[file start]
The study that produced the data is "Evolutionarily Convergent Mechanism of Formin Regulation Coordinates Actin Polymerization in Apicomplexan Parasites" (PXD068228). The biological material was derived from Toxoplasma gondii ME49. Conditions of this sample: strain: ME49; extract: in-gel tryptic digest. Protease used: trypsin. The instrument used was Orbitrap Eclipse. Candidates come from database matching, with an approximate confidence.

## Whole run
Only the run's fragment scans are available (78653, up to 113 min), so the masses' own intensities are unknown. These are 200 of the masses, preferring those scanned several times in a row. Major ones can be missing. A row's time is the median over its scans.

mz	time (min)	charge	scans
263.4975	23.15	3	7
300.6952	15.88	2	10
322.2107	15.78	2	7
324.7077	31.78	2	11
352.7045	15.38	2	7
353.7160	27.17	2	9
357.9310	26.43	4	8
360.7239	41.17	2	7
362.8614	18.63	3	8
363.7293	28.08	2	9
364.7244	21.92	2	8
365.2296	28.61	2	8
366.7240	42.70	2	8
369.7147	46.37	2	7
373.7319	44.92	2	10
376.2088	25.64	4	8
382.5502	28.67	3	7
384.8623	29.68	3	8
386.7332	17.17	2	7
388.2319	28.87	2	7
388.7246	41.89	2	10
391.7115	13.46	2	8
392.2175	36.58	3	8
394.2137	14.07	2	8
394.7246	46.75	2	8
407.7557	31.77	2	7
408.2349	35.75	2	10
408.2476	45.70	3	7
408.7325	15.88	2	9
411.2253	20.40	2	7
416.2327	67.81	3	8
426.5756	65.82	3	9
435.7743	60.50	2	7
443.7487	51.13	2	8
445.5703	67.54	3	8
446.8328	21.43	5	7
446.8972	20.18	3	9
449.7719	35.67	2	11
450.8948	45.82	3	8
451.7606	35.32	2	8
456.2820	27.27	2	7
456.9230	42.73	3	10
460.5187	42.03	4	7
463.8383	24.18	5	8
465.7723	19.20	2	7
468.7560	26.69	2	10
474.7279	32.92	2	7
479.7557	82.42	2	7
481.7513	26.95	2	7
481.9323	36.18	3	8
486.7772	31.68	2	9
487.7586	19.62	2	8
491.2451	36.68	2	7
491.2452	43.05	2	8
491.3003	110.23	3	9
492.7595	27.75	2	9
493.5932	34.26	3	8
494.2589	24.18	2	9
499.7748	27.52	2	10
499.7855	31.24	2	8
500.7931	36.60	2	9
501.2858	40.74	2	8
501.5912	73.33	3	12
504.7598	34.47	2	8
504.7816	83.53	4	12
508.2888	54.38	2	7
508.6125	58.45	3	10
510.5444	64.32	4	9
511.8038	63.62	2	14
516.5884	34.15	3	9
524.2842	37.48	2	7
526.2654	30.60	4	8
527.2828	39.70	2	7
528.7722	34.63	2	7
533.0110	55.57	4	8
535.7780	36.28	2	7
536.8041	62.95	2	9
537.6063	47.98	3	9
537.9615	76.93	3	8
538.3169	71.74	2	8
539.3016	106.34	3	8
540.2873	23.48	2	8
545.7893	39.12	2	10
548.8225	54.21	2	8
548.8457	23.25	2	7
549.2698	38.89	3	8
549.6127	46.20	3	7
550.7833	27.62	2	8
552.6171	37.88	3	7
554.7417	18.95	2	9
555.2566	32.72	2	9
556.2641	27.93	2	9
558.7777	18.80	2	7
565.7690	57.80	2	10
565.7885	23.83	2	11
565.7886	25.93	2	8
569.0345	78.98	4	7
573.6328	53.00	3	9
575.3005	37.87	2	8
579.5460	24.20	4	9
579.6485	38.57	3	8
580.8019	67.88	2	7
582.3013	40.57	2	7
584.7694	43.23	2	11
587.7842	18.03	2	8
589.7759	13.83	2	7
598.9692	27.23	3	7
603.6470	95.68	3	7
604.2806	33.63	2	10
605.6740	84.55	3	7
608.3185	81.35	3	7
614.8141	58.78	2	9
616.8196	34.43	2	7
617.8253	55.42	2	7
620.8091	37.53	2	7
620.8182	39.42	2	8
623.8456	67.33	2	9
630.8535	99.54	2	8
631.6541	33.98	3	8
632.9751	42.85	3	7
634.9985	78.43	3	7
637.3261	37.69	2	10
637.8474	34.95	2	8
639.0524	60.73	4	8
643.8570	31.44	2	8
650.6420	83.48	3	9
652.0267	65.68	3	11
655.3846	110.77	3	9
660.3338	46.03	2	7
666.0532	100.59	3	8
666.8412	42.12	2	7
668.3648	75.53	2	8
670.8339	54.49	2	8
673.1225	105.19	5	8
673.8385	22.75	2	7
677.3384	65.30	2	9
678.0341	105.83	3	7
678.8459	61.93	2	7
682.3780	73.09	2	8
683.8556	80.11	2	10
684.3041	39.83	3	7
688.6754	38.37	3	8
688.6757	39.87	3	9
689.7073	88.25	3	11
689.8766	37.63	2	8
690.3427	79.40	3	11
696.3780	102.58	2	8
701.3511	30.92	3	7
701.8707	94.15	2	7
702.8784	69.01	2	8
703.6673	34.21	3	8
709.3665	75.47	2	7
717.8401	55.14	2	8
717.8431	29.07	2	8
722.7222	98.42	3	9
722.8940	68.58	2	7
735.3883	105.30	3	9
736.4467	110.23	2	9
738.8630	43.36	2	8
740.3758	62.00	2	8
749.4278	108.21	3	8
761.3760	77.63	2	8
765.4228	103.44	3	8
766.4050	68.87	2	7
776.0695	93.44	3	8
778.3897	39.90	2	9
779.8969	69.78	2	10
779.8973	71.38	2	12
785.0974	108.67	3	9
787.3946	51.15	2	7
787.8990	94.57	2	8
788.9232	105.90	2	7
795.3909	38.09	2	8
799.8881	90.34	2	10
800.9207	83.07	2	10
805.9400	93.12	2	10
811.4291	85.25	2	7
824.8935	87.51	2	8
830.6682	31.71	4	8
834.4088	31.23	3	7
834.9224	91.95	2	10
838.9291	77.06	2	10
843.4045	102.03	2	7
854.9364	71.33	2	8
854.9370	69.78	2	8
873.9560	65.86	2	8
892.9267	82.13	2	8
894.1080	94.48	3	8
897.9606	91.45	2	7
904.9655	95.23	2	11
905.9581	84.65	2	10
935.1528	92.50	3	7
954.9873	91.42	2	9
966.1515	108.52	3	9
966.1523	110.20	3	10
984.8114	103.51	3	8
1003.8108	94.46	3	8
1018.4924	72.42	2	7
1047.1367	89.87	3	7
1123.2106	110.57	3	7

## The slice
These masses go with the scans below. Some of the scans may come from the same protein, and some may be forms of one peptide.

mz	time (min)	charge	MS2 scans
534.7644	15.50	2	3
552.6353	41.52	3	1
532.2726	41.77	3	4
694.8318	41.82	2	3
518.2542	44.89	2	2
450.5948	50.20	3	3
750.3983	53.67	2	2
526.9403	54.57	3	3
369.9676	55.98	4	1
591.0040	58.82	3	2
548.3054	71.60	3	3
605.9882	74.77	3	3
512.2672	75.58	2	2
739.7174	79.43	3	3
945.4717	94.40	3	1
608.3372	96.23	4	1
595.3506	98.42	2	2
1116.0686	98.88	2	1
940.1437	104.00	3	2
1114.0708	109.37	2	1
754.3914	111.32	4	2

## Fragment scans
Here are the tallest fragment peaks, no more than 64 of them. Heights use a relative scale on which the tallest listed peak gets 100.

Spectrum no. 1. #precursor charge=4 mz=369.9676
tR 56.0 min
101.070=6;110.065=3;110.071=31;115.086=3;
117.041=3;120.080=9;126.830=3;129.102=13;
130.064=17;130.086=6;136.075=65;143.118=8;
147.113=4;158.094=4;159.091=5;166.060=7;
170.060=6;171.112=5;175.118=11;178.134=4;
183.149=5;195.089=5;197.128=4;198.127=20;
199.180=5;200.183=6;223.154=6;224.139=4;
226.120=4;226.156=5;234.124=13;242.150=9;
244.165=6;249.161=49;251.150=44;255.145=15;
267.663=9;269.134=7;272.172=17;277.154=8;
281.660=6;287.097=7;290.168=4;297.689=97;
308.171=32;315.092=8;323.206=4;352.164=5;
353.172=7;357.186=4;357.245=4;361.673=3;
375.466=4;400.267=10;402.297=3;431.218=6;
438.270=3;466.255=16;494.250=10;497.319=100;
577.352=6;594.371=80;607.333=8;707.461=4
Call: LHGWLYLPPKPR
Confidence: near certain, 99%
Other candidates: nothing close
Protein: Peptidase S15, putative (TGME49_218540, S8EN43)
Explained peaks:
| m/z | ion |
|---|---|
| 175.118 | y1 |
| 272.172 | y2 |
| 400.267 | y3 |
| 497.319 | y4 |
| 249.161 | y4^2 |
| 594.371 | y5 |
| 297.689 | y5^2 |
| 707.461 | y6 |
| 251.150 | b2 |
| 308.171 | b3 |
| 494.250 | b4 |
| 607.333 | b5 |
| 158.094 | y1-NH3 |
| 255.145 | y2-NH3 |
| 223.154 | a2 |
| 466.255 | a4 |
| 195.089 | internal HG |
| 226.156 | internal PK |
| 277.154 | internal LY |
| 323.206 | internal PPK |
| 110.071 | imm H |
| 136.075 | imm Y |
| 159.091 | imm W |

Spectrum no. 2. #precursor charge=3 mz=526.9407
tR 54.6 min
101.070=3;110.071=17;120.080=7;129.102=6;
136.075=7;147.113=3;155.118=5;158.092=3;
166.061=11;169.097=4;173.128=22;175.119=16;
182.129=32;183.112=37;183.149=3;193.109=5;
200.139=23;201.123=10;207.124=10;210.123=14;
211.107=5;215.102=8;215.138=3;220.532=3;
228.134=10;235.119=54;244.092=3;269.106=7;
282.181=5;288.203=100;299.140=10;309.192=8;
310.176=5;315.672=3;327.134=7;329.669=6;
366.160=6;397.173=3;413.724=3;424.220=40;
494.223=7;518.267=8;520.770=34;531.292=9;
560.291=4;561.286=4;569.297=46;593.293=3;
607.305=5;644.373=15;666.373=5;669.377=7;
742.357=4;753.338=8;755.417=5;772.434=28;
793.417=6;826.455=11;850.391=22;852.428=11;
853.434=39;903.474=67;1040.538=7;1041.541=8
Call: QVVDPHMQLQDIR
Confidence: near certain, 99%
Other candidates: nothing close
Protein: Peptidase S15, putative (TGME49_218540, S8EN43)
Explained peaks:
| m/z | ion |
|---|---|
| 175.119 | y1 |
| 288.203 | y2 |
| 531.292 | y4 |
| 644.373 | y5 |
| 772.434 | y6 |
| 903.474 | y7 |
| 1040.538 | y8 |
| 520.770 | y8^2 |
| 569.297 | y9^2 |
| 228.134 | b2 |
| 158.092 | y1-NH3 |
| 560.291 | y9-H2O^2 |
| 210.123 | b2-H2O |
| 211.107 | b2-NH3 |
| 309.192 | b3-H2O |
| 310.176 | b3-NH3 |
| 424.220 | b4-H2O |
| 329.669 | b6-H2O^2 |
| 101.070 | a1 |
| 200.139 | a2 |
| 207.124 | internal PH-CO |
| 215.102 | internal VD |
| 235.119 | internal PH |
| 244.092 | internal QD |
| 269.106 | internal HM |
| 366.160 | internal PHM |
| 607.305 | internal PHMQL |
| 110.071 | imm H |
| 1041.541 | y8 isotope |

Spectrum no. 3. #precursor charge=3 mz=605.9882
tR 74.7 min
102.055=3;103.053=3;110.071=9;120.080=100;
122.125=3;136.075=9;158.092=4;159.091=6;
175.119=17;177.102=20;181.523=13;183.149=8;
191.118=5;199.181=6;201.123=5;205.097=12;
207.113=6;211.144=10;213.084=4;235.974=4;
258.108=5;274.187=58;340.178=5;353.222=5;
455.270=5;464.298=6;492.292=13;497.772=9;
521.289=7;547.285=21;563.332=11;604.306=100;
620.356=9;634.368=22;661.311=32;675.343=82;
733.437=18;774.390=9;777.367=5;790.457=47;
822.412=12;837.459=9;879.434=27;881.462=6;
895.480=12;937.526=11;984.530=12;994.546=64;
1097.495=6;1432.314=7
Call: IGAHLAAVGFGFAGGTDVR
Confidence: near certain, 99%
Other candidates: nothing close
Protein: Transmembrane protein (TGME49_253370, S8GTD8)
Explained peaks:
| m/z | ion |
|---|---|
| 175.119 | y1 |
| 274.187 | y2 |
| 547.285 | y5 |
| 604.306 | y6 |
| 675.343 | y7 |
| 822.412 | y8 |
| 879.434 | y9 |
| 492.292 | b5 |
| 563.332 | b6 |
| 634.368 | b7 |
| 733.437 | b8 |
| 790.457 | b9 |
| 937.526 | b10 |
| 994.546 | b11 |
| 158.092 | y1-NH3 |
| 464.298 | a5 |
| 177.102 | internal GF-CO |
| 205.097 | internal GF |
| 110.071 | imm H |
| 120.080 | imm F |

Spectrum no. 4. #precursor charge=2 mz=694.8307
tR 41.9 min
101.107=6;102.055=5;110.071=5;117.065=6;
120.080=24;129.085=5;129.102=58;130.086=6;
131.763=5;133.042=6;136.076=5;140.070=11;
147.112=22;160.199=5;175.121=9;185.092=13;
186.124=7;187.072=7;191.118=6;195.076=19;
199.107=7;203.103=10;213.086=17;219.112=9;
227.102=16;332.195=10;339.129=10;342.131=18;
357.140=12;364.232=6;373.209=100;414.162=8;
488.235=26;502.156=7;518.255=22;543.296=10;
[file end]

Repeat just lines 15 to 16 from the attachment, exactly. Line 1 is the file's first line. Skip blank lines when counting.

364.7244	21.92	2	8
365.2296	28.61	2	8